Spiritual Reading for Thursday after Ascension ~ St Alphonsus Liguori

Archbishop Jerome Lloyd OSJVPosted by

Spiritual Reading

GOING FREQUENTLY TO HOLY COMMUNION

Which of the two, asks Cassian, is the more humble¬the man that communicates often or he that communicates but seldom? He answers that the person that frequently receives Jesus Christ is the more humble, because he knows his infirmities, and therefore seeks more frequently the remedy of his disease. The angelic Doctor says that though to abstain from Communion through humility and fear is pleasing to God, still the love and confidence that induce a soul to receive Him are more acceptable in His sight. Love and hope, to which the Scriptures constantly exhort us, are preferable to fear.

You will say: I do not know whether I am in the state of grace. But I ask, do you expect that an Angel will come from Heaven to assure you that you are in the state of grace? Is it not enough for you to have the assurance of your confessor? You ought to place more confidence in the testimony of the minister of God than in the revelations of all the Angels of Paradise; for in receiving a communication from Angels, there might be an illusion, but in listening to the confessor who, in your regard, holds the place of God, there is no danger of deception. Whenever, then, your spiritual Father allows you to communicate, take care not to obey the suggestions of the devil by abstaining from Communion through fear and scruples.

I cannot, you will say, bring myself to communicate often, because I constantly commit faults and never amend. The greater you perceive your infirmities to be, the more frequently you ought to seek a remedy for them in Holy Communion. “Because,” says St. Ambrose, “I always sin, I should always use a remedy.” We buttress walls that are leaning, not to make them erect but to prevent them from falling. You say that you perwive in yourself no amendment. Will you improve without the aid of Holy Communion? No; you will, on the contrary, grow worse every day. Father Granada says that “he that desires to be cured of his infirmities should not abstain from this great remedy.” The bare remembrance of having communicated in the morning, and the thought of having to communicate the next day, makes a person more watchful and more attentive to the correction of his faults. Besides, the Sacrament Itself infuses an increase of light and strength into the soul. Theologians generally assert that the Holy Eucharist produces more grace than all the other Sacraments, because it contains Jesus Christ Himself who is the Author of grace. A present that a prince makes with his own hand is more valuable than the gifts that he dispenses through the hands of others.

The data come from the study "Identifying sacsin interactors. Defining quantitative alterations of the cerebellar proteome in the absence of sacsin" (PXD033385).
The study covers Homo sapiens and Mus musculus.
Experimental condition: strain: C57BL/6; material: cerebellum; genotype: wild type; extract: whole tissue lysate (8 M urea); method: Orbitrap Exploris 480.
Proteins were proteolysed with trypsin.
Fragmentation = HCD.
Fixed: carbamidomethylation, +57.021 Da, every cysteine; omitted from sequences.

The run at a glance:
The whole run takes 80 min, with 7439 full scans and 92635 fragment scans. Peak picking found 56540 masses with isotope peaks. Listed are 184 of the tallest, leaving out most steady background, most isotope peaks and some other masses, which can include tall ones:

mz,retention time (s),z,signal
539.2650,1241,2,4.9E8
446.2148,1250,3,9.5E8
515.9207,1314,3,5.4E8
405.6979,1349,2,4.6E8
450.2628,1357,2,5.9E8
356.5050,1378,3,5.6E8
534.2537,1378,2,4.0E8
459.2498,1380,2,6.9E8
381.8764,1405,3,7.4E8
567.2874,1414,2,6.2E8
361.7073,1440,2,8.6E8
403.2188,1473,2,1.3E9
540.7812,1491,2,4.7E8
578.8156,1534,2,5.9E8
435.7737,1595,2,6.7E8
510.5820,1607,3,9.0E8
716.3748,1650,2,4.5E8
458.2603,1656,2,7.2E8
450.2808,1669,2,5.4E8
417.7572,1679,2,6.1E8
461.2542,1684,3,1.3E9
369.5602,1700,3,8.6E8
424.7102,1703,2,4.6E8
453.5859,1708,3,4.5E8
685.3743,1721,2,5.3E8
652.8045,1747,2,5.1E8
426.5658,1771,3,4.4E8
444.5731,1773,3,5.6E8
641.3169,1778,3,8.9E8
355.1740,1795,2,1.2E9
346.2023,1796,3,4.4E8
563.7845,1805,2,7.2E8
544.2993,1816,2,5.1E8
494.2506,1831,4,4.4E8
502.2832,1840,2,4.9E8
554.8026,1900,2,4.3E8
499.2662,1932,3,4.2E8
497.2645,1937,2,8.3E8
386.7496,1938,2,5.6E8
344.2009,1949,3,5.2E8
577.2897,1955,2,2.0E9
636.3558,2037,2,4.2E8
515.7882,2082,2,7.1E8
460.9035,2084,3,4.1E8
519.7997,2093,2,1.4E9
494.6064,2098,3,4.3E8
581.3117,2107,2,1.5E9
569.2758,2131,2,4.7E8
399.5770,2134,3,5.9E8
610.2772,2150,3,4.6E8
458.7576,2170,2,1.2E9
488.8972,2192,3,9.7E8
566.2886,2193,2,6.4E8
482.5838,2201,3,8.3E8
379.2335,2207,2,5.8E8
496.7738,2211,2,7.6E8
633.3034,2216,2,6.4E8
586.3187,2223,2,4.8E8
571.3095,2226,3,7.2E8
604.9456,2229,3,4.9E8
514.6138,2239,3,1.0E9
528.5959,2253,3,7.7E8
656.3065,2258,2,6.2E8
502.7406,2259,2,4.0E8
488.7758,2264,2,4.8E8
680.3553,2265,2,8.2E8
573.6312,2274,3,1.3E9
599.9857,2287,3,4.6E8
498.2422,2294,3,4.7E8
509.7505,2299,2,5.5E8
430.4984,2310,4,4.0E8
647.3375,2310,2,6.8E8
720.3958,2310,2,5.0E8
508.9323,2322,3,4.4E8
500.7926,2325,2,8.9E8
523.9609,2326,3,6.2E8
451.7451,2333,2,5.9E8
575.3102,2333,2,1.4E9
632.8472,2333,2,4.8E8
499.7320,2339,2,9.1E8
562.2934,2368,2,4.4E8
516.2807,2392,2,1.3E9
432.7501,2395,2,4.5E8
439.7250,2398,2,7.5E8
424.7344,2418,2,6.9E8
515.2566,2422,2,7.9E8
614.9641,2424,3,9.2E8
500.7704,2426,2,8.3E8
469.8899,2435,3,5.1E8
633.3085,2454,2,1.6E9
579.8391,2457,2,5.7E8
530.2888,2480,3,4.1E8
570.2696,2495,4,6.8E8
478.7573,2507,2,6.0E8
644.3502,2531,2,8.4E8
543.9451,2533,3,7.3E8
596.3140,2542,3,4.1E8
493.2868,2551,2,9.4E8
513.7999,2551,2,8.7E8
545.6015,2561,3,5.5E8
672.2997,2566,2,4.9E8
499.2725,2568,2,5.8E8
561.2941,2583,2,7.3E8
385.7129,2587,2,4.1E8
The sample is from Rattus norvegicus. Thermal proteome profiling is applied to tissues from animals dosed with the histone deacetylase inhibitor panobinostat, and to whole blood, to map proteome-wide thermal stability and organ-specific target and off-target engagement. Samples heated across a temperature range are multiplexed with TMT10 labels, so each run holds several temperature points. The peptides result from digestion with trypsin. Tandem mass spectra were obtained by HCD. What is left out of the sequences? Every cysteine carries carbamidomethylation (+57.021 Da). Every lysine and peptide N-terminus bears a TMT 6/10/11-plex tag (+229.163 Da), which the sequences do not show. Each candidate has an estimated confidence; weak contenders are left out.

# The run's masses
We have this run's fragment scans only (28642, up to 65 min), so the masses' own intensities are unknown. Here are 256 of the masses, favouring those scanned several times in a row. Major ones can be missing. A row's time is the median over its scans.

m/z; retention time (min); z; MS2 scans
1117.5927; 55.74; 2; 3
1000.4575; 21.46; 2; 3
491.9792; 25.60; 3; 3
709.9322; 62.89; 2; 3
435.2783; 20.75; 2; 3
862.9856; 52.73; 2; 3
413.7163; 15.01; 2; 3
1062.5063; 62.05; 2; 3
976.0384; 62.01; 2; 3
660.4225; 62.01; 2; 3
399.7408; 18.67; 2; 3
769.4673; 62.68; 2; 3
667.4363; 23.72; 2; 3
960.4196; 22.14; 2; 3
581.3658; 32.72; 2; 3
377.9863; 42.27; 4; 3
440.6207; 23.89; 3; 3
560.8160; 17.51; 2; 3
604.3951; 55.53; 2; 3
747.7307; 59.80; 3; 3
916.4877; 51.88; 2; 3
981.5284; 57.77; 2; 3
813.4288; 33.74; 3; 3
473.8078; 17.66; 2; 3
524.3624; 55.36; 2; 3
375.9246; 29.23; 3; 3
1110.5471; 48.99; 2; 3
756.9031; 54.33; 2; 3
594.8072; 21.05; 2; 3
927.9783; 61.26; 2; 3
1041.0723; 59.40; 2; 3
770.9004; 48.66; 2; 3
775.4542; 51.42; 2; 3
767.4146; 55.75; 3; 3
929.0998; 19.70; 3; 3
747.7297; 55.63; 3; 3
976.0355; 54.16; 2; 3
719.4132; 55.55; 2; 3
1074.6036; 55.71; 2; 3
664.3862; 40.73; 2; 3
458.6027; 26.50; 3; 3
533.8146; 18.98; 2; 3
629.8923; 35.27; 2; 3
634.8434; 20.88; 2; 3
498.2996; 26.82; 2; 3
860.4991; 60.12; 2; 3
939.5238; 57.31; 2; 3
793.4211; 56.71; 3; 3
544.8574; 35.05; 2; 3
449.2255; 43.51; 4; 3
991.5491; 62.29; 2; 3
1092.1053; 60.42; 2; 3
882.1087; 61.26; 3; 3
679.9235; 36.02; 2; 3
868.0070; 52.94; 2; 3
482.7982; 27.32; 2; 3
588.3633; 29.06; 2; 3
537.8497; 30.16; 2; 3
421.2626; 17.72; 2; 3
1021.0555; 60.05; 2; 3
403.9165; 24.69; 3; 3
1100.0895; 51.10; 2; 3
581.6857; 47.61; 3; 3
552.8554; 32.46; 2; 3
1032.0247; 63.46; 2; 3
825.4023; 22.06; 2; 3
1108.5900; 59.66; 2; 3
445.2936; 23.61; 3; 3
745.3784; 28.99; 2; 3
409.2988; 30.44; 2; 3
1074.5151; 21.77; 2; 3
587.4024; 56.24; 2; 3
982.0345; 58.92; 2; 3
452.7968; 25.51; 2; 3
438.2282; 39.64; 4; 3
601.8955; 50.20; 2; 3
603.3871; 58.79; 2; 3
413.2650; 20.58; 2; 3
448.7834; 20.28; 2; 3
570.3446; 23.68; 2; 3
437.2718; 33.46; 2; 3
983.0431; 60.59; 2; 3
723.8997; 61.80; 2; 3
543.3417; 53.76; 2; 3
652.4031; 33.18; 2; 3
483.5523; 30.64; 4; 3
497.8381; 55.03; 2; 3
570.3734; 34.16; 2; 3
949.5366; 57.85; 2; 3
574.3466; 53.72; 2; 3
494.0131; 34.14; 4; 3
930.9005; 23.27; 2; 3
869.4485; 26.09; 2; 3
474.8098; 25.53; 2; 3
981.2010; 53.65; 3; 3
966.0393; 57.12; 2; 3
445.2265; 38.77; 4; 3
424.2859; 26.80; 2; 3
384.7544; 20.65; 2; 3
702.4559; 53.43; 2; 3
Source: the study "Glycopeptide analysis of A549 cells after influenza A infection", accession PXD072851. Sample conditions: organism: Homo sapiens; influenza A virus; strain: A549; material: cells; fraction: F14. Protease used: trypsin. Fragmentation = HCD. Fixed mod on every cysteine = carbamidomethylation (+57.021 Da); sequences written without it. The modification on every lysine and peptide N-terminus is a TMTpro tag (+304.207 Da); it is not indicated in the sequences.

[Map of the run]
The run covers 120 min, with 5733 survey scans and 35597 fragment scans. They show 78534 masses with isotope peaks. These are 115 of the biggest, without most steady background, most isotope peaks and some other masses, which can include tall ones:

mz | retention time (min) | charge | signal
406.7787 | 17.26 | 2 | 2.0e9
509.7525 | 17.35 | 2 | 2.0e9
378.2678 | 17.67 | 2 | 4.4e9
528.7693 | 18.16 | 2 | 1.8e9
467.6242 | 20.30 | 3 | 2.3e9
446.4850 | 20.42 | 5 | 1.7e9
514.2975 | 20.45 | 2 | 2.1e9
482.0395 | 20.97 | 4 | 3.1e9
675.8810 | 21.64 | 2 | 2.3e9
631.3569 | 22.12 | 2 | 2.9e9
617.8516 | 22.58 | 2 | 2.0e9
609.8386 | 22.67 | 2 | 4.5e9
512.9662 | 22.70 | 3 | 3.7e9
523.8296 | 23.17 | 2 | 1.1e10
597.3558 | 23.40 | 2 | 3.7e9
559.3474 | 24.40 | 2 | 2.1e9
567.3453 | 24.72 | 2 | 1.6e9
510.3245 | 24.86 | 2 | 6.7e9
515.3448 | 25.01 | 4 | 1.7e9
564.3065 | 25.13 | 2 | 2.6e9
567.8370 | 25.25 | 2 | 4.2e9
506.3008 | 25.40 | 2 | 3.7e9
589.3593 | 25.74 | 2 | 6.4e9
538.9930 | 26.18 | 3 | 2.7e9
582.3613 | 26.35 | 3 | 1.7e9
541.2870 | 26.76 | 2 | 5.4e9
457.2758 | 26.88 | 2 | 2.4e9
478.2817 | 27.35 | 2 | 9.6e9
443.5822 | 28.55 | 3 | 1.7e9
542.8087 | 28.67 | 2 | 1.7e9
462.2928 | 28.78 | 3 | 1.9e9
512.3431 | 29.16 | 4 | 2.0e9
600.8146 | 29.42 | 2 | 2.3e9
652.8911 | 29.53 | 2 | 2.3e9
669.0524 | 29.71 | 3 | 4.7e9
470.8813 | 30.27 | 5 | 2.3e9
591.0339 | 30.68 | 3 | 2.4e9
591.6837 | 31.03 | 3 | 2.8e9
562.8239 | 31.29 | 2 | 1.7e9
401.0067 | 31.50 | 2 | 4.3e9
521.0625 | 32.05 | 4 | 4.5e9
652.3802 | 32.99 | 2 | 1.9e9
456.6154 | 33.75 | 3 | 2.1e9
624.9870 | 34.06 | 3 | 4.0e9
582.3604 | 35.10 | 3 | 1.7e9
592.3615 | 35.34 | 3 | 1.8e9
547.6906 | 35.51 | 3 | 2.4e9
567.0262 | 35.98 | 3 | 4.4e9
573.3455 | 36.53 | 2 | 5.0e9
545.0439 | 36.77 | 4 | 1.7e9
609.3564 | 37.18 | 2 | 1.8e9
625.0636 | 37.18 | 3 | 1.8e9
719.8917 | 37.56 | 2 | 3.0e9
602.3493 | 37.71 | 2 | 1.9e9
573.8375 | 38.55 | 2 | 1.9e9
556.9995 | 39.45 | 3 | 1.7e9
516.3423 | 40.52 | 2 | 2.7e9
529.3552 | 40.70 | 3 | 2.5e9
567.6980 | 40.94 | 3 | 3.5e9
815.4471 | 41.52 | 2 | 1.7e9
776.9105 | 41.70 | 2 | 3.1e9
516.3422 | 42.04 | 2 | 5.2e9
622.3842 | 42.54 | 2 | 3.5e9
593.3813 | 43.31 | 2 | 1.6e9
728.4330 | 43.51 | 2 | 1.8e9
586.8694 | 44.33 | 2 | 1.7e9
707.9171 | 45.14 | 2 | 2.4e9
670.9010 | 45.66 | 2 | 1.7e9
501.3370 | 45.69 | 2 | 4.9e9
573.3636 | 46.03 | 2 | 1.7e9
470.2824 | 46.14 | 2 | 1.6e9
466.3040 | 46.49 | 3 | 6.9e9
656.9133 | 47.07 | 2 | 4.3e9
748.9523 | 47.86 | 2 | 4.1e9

You will say: I feel myself distracted, cold, and without devotion. What, I ask, do you understand by devotion? If you mean sensible fervour, I say that it is not necessary: it is enough to have fervour in the will, or a determination to do what you know to be pleasing to God.

This is the true devotion and fervour that God demands of you; and though you do not feel this fervour of the will, you should, notwithstanding, communicate in order to obtain it by means of the Holy Sacrament. For if you abstain from Communion because you have not sensible fervour, you will, as Gerson says, imitate the folly of those who, when cold, refuse to approach the fire because they do not feel warm. According to St. Lawrence Justinian, this Sacrament sometimes produces its effect, though we do not perceive it. St. Bonaventure says: “Although you feel tepid, approach with confidence; for the greater your infirmity the more you stand in need of a physician.” Do not be deterred from frequent Communion because you experience more devotion when you communicate seldom than when you communicate often. He that eats but seldom eats with great eagerness but with less profit; and, if you communicate but seldom you may, perhaps, feel a little more of sensible fervour, but you will also receive less fruit; because your soul will want the food that gives strength to avoid sins and imperfections. Seek not, then, sensible devotion in your Communions. Communicate only for the purpose of uniting your soul more closely to God, and be assured that, as often as you communicate with that view, your Communions will be productive of great fruit.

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